Appeal, No. 100, April T., 1957, from judgment of Court of Quarter Sessions of Allegheny County, Sept. T., 1955, No. 240, in case of Commonwealth of Pennsylvania v. Charles Jenkins. Judgment reversed.
I. Elmer Ecker, with him William J. LeWinter, for appellant.
William Claney Smith, Assistant District Attorney, with him Edward C. Boyle, District Attorney, for appellee.
Before Rhodes, P.j., Hirt, Gunther, Wright, Woodside, Ervin, and Watkins, JJ.
[ 185 Pa. Super. Page 578]
This is an appeal from the judgment of sentence of the county court of Allegheny County. The appellant was found guilty of operating a motor vehicle while under the influence of intoxicants, contrary to the provisions of the Act of May 1, 1929, P.L. 905, Art. VI, (f), 75 PS § 231 (f) as amended.
The act complained of occurred on the morning of June 5, 1955. On that date the appellant, in the company of two other men, Leon McCready and William Rae, was in an automobile owned by the appellant when the vehicle came into collision with the parked car of Mrs. Anna R. Burdak. The police were called and the appellant was arrested on the above charge.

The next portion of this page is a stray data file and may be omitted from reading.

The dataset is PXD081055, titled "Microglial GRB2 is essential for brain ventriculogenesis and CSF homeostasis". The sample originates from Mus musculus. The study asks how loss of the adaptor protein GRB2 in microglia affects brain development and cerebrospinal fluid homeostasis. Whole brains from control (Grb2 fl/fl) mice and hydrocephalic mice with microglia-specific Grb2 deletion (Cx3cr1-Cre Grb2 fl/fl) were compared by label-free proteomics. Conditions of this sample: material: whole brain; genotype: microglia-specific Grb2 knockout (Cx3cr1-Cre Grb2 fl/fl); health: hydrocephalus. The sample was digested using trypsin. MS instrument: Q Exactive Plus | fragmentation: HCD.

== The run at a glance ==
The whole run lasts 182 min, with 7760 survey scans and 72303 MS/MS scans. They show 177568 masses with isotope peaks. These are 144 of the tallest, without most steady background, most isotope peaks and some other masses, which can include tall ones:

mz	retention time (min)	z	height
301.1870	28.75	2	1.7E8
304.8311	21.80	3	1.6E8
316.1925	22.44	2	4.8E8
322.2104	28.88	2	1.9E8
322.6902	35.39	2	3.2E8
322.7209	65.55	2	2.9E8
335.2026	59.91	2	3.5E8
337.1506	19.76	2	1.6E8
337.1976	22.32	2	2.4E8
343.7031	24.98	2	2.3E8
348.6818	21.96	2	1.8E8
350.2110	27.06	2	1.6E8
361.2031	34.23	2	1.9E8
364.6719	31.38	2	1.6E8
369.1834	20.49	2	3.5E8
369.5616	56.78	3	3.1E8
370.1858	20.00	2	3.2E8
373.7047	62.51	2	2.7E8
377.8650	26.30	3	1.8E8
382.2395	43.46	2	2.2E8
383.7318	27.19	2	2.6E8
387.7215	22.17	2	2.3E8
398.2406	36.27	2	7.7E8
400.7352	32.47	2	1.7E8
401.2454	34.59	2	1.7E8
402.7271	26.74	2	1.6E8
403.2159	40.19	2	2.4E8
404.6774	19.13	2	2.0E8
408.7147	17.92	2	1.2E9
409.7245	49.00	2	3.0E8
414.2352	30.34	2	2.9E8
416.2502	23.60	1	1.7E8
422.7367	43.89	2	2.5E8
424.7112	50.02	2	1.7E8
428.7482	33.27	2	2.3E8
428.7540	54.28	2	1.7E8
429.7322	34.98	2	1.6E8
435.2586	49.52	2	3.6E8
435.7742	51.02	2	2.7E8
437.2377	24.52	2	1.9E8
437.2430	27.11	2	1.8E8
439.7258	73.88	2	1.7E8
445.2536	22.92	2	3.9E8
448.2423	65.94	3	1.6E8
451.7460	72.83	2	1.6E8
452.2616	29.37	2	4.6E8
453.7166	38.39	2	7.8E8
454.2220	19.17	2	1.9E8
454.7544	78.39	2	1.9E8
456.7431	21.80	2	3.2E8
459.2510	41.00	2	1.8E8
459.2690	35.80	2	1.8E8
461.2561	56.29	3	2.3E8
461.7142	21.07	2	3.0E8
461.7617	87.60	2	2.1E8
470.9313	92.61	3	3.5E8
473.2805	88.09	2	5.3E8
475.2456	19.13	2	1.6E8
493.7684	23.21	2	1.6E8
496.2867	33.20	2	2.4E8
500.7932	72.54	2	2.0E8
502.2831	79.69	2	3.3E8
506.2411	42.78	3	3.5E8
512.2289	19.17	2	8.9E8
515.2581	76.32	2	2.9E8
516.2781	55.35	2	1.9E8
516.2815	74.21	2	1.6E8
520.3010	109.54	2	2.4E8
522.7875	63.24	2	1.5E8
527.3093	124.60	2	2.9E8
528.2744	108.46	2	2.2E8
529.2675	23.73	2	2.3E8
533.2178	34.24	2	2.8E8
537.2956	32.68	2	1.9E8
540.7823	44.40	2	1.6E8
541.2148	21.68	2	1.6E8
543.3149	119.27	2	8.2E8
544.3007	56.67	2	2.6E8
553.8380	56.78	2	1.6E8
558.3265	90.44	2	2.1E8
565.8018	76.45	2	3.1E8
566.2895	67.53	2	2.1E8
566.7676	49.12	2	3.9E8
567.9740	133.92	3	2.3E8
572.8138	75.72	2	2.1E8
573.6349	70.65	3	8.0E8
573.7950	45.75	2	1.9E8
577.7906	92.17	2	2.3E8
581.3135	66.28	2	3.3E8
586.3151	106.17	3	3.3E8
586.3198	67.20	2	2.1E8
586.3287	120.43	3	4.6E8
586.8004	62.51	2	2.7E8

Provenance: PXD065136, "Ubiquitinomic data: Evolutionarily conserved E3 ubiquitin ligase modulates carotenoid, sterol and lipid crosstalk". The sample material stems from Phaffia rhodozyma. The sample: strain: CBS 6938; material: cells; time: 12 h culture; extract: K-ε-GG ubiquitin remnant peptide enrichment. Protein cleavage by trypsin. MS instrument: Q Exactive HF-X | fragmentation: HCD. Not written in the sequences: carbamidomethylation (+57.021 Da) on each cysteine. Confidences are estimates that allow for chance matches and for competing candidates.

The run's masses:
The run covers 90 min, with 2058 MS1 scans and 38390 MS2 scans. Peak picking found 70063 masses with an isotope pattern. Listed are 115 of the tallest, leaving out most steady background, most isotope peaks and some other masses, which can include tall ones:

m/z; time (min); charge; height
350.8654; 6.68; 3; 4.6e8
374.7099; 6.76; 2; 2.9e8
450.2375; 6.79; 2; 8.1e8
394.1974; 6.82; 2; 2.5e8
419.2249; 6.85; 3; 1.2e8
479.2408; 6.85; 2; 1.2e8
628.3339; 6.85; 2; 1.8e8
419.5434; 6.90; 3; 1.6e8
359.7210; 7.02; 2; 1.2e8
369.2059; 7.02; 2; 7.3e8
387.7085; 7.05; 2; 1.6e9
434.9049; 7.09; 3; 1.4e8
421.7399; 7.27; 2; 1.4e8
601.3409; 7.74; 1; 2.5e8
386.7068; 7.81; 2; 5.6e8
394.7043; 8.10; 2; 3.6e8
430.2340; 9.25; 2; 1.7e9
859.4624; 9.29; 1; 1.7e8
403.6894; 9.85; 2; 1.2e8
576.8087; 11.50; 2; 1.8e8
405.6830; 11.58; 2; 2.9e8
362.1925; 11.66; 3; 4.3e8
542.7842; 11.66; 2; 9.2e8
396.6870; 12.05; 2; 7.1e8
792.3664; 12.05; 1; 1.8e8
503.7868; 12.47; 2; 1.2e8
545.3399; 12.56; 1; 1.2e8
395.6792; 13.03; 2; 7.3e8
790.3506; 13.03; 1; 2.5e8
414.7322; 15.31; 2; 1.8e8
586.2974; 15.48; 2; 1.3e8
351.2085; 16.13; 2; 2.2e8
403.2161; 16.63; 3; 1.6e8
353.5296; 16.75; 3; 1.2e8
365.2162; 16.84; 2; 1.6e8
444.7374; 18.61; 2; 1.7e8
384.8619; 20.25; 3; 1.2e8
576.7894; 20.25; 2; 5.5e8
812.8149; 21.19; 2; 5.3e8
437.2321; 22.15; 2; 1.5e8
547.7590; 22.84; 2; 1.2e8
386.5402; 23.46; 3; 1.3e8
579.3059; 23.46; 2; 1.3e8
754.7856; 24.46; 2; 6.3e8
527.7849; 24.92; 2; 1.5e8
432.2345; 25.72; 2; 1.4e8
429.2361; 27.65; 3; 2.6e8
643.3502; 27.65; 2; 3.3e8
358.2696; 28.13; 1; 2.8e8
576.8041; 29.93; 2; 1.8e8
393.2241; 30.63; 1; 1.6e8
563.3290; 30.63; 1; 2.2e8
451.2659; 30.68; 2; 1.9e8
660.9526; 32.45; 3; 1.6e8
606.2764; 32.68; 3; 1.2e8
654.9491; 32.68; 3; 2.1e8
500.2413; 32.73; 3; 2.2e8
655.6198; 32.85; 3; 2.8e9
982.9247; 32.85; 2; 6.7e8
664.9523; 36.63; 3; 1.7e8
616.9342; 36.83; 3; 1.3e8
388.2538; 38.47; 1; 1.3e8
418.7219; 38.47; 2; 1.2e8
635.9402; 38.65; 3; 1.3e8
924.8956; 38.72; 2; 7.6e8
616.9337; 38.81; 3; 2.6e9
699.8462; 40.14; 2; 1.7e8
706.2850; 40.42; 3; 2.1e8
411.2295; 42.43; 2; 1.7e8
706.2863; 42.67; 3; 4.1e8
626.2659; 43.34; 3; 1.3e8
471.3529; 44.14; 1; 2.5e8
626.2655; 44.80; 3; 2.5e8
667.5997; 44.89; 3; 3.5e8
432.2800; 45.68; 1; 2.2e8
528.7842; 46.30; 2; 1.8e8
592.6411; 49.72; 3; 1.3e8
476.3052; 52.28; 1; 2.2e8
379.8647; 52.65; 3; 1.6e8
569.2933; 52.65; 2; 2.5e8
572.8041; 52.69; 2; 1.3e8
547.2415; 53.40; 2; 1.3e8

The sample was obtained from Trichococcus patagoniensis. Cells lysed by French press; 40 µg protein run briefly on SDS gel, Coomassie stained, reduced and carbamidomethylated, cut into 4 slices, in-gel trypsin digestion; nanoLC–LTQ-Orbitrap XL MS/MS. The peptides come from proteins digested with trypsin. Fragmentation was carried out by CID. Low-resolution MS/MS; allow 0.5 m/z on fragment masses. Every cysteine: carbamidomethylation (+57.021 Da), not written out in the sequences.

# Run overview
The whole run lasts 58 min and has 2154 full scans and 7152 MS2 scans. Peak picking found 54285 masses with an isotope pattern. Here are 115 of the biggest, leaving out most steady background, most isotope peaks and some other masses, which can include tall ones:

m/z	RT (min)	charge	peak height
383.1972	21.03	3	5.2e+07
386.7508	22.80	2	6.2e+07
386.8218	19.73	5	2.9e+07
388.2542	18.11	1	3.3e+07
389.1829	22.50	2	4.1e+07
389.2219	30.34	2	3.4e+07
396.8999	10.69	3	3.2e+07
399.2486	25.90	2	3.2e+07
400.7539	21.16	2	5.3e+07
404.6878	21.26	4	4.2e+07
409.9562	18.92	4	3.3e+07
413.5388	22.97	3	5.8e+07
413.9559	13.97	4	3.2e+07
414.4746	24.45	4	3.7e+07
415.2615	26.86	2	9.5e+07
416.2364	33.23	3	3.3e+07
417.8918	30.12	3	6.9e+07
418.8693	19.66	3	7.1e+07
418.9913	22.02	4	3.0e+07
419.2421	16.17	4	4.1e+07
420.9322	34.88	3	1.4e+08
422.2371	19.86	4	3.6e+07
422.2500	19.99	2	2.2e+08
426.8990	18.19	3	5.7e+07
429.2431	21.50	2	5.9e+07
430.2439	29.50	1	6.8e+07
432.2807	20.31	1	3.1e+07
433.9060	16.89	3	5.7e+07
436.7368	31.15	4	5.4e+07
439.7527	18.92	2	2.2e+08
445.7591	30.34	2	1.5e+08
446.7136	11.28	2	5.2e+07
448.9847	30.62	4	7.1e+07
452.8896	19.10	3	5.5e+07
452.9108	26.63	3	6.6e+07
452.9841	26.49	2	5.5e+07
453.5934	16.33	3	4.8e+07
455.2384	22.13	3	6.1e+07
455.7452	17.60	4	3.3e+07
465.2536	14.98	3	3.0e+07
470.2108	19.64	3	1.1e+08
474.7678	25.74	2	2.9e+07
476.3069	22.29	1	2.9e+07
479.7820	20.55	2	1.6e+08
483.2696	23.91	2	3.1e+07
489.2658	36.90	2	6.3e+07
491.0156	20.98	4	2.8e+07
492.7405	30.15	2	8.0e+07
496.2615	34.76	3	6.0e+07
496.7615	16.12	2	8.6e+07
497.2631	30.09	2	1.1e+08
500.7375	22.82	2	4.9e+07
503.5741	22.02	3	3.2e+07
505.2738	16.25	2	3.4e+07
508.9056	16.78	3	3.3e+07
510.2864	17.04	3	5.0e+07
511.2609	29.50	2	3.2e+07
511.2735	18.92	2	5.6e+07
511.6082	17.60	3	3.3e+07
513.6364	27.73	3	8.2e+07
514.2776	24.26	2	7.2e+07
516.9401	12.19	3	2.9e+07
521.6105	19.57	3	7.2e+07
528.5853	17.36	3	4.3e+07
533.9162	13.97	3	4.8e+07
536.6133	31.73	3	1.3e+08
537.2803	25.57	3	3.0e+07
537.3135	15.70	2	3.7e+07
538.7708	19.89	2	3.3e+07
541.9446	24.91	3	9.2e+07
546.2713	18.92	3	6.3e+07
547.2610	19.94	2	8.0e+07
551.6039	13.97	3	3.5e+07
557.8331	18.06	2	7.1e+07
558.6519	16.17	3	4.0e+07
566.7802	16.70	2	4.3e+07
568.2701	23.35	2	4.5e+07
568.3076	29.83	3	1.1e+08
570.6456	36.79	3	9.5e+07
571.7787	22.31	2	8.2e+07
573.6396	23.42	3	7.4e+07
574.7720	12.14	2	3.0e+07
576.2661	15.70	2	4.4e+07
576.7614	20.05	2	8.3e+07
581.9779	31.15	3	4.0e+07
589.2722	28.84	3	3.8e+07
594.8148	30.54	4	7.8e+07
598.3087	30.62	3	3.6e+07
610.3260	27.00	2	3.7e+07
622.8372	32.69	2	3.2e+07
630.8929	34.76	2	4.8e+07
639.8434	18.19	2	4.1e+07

[ 185 Pa. Super. Page 579]
At the trial appellant waived his right to trial by jury and the cause came to be heard by Judge O'CONNOR, who found the appellant guilty and sentenced him to pay a fine of $100 and costs. Motions for a new trial and arrest of judgment were argued before the court en banc and refused on February 4, 1957.
The appellant complains of the refusal of the court below to sustain his demurrer at the close of the Commonwealth's case. At this time, he contends, the only facts before the court were, that an accident had occurred; that an officer found three men at the scene of the accident; that the appellant was sent to a medical examiner to determine if he were intoxicated; and that no evidence was presented that he was driving the automobile or that he was intoxicated.
If we accept this statement of the record as true, and if the appellant had rested at this point, then we agree with the appellant that the verdict and sentence must be vacated. But the appellant did not rest, but put his evidence into the record. We must look, therefore, to the entire record in determining this appeal.
At the hearing, no request was made for an official record to be made and none was made. All this Court has before it are brief notes taken by a court stenographer. The appellant made no request that a transcript of the testimony be made. It is true that if there is sufficient evidence presented in this case to sustain the conviction, the ...